When I was 20 there was no greater objector to the practice of plastic surgery than me. I’d declare that I would grow old gracefully. I would not cover my gray hair, I would embrace every wrinkle. Today at 34, I think that girl was more than a little naive. I haven’t gotten any work done, nor have I colored my hair, but it’s not outside the realm of possibility that someday I might. And I definitely don’t judge others for it as I may have once. I get it now–why people would make those choices–in a way I didn’t before. In a way, it’s hard to understand the aging process until you start living through it. And it’s easy to judge other people’s decisions when it’s outside your realm of experience.
I thought of my judgmental 20-year old self when I read this National Review interview with conservative provocateur Laura Ingraham. She may be a mom, but she definitely doesn’t sound like one in the article.
(Before anybody believes my issues with her comments are merely ideological, I’d like to officially come out as a total right-winger. I imagine there are very few issues on which Ingraham and I disagree, and she was perfectly nice, welcoming and kind when we met once through a mutual friend. I’d also scratch Ed Schultz’s eyes out if he ever called her a “slut” in my presence.)
But Ingraham’s comments here recall the naive 20-year old girl who just doesn’t understand. Asked if she wrote about “one bad habit or bit of nonsense” that truly drives her crazy in her new book “Of Thee I Zing,” Ingraham responded by ripping into moms:
“Parents’ failure to parent. Remember, you’re not Jr.’s friend. You’re not Bethany’s BFF. You are a mother or a father — act like one. Forget “snakes on a plane” — have you seen children running wild on commercial flights? Admit it, sometimes the chaos and noise is so out of control, you wish that “water landing” were not so “unlikely.”
Or how about mothers who beam about the fact that they “can wear my daughter’s jeans!” Sweetie, you’re middle-aged, and your midriff looks like day-old Activia yogurt. Your daughter doesn’t need competition, she needs a mother. We have an obligation to guide the next generation toward what is acceptable — what is best for them. She shouldn’t be emulating Lindsay Lohan. And you shouldn’t be emulating Dina.”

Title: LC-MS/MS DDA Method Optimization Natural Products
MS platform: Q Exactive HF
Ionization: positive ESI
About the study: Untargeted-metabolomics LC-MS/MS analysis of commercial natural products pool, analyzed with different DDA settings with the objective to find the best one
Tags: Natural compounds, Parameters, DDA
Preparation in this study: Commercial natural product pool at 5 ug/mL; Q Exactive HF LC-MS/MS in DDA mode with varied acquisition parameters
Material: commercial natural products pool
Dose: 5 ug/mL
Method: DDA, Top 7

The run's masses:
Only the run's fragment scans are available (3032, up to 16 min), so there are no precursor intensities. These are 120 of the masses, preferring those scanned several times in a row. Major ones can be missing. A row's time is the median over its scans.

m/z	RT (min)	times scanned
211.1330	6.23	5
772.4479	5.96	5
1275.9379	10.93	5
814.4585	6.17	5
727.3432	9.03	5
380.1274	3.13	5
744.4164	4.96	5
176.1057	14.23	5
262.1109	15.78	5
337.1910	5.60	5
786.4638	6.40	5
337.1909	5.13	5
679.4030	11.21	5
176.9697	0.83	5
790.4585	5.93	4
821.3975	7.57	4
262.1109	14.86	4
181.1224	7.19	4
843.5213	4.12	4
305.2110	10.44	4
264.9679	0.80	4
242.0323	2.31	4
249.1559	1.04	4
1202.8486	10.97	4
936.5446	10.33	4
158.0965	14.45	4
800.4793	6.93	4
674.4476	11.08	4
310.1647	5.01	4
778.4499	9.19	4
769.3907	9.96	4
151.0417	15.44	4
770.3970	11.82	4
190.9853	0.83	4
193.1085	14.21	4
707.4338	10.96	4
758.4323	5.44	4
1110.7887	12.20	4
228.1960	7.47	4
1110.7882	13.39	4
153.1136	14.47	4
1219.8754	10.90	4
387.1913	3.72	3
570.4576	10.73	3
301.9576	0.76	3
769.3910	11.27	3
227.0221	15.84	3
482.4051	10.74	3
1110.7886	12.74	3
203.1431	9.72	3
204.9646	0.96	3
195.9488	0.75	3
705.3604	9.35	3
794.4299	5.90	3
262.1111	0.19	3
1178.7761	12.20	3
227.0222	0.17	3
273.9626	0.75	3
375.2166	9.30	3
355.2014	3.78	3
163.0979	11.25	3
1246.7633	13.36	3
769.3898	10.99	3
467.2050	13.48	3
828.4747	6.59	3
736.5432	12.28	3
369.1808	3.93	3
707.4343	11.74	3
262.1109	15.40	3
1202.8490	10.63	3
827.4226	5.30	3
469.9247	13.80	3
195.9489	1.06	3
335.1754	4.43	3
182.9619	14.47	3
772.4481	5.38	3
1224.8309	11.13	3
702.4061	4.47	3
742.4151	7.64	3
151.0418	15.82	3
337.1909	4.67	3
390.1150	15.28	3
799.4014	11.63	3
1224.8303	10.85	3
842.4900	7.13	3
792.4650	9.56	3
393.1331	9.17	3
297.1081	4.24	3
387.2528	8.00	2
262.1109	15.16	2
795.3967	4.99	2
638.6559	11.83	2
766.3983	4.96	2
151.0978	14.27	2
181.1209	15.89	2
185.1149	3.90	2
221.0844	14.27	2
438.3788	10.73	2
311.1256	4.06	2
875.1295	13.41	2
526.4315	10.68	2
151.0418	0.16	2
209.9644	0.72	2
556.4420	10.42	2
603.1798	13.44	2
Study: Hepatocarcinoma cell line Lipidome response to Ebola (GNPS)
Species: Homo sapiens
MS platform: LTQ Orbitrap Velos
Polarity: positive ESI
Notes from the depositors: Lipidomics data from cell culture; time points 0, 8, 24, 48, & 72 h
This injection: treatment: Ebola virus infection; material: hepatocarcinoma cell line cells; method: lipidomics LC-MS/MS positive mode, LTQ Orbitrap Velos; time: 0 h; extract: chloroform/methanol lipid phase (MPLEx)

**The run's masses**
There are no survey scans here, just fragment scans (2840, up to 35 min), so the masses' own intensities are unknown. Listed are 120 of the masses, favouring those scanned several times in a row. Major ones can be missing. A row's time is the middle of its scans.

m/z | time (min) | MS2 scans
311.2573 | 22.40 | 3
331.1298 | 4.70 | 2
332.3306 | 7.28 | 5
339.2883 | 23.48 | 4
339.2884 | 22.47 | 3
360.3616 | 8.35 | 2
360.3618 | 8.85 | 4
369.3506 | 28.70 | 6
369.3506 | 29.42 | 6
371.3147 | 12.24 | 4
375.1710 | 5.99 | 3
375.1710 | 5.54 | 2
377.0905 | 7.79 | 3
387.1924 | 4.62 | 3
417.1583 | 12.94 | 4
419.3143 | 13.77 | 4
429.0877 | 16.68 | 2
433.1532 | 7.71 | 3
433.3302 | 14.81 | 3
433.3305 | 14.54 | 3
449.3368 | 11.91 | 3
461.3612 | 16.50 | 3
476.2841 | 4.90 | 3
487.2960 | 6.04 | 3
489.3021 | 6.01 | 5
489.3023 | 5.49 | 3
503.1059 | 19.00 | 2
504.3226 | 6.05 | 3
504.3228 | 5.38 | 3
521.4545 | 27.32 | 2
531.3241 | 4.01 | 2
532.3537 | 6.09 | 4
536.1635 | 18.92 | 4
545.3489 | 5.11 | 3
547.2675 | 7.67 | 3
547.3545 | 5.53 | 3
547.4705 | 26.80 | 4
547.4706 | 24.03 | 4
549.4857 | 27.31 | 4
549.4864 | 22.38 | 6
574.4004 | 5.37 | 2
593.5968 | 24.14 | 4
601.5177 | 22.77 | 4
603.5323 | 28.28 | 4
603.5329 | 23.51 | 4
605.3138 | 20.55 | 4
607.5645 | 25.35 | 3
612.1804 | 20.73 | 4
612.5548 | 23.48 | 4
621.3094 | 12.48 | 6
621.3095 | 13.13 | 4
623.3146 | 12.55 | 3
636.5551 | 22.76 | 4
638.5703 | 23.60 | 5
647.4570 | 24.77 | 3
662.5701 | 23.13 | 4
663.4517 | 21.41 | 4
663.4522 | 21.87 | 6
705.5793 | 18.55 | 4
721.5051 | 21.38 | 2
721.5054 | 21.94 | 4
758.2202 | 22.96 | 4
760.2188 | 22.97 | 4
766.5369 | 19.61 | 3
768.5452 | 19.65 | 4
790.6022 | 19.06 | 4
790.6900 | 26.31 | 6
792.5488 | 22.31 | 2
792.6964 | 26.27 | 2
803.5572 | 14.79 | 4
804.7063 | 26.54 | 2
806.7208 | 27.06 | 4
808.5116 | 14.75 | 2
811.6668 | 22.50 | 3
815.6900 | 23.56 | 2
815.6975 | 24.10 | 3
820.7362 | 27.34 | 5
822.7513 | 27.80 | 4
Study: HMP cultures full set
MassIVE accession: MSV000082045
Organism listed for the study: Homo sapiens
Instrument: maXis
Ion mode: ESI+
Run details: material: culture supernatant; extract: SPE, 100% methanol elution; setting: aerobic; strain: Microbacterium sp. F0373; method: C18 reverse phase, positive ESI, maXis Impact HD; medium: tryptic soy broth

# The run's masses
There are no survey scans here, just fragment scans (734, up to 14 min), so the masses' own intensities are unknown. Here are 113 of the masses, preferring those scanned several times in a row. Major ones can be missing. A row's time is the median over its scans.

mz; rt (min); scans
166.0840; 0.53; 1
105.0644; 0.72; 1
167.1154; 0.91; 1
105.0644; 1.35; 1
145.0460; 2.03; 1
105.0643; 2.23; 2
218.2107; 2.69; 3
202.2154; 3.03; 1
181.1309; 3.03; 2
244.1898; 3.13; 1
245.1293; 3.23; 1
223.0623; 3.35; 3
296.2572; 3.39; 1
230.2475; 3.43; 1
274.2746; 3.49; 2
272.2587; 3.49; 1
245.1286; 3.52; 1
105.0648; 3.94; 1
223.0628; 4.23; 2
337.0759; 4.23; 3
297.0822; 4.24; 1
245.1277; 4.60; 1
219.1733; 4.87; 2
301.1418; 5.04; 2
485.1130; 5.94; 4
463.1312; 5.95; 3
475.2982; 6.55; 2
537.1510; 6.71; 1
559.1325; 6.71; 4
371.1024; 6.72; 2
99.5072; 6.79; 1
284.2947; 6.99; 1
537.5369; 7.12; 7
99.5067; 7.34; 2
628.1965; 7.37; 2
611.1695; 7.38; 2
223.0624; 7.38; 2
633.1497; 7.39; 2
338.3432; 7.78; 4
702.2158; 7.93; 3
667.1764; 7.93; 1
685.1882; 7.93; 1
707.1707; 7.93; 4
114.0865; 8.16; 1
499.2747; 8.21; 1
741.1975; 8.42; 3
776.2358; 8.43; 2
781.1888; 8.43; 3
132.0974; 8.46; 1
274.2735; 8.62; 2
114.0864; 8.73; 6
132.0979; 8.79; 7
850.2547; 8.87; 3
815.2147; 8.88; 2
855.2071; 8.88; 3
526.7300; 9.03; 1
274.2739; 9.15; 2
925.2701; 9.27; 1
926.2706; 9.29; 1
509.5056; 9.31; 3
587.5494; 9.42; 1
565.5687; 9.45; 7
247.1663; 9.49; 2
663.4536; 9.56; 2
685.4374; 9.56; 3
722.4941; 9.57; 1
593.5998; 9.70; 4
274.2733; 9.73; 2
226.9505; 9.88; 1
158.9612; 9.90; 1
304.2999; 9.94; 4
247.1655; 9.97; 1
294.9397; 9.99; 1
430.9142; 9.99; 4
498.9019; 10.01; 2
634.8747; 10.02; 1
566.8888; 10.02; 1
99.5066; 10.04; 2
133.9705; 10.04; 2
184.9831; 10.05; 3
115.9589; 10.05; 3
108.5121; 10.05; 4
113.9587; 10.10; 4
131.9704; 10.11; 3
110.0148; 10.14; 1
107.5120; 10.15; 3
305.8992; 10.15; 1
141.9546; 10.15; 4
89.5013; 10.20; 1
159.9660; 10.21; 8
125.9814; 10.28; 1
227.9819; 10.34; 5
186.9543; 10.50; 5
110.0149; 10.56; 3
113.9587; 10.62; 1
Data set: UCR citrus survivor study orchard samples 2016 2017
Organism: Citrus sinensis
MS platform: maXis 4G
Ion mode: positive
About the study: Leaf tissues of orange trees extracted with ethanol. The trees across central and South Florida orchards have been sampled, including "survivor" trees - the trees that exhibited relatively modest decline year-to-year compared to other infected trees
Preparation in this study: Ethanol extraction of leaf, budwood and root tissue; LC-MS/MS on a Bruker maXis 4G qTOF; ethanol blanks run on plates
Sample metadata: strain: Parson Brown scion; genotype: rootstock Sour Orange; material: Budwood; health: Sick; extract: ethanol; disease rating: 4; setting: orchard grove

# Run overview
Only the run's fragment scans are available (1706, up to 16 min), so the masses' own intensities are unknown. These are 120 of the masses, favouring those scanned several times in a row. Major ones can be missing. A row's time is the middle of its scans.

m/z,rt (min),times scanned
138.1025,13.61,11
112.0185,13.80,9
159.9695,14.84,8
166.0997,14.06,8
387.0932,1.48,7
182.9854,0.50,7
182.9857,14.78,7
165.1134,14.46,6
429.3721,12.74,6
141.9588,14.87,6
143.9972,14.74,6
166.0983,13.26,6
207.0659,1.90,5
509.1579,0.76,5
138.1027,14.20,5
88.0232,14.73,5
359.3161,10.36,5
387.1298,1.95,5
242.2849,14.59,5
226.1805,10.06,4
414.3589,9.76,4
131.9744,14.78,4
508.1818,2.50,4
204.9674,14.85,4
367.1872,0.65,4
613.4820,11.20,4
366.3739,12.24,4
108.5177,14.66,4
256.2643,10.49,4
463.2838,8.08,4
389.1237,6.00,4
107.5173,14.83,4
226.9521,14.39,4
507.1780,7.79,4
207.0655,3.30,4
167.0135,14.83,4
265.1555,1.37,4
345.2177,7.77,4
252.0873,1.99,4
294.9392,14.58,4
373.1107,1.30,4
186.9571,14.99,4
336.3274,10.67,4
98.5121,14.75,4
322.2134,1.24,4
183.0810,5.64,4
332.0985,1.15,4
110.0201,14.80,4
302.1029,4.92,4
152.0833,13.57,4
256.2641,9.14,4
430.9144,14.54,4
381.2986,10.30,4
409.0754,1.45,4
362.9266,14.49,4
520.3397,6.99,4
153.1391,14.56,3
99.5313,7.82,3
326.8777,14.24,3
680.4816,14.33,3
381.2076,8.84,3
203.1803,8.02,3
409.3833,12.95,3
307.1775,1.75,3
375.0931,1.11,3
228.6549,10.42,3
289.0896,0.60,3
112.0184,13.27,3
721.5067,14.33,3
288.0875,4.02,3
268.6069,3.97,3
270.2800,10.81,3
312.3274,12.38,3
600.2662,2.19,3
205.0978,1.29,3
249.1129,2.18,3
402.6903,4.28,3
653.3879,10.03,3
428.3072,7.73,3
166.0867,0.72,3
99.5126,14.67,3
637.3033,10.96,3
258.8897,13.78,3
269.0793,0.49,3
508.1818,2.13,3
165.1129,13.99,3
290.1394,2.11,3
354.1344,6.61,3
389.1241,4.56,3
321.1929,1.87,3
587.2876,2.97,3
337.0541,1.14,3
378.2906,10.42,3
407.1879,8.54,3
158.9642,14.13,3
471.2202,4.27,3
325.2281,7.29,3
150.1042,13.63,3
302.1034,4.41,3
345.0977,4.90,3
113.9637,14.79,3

This really got to me. Laura Ingraham adopted both of her children. Adoption is a blessing for everyone involved. It is amazing and impressive that Ingraham adopted her daughter from Guatemala and her son from Russia. I’m not trying to minimize that in any way. But it’s kind of rich to have a woman who has not given birth, who is a size 2 on her fat days, to tell women who have had their bodies changed completely by carrying a child how they should feel and behave. I don’t have a grown daughter whose jeans I could fit into but I remember the feeling of fitting into my pre-pregnancy jeans: elation, joy, relief. It that was almost a year after giving birth. At the time, I felt like such a failure that I wasn’t one of those celebrities rocking a bikini 3 weeks in. It’s a sensation that if you’ve never had a baby, and sometimes even if you have, you can’t understand. I never felt the kind of despair I felt about my body after giving birth. For Ingraham to criticize women for wanting to fit into tiny jeans, their daughter’s or not, is just off. If it’s a competition then it’s with themselves, pre-baby and post-baby, not with their daughters.
The other part is equally mean-spirited. My daughter has only been on one flight, to Florida, at 14 months old. She didn’t cry, she didn’t scream and she didn’t run. And yet I still wanted to crawl under the seat and disappear. She was just starting to talk and babbled loudly the whole time and didn’t sleep for one minute of the flight. We also made the rookie mistake of not getting her a seat so she wriggled in our laps and played under our feet. I could not apologize more to the unlucky saps seated in our row in each direction. I can’t even imagine my deep shame if she cried or screamed or needed to walk–all things that babies and toddlers do sometimes.
We’re taking an 11-hour flight to Israel next week and my dread is not about my own comfort in dealing with our almost-18-month old but about how awful it will be if she inconveniences other passengers. She’s a near-perfect child, we almost never have problems with her, but she’s still a child so you just never know. Kids are annoying, I remember that from my pre-parent days. But sometimes they’re really not controllable. Ingraham has two children and you’d think that would make her more empathetic to other parents. Seemingly it doesn’t. It irks me that a mother wouldn’t have more compassion for other mothers. I don’t know Ingraham’s situation, but I imagine that when she travels with her children she has paid help. That’s not the case for many mothers and Ingraham should try to remember that.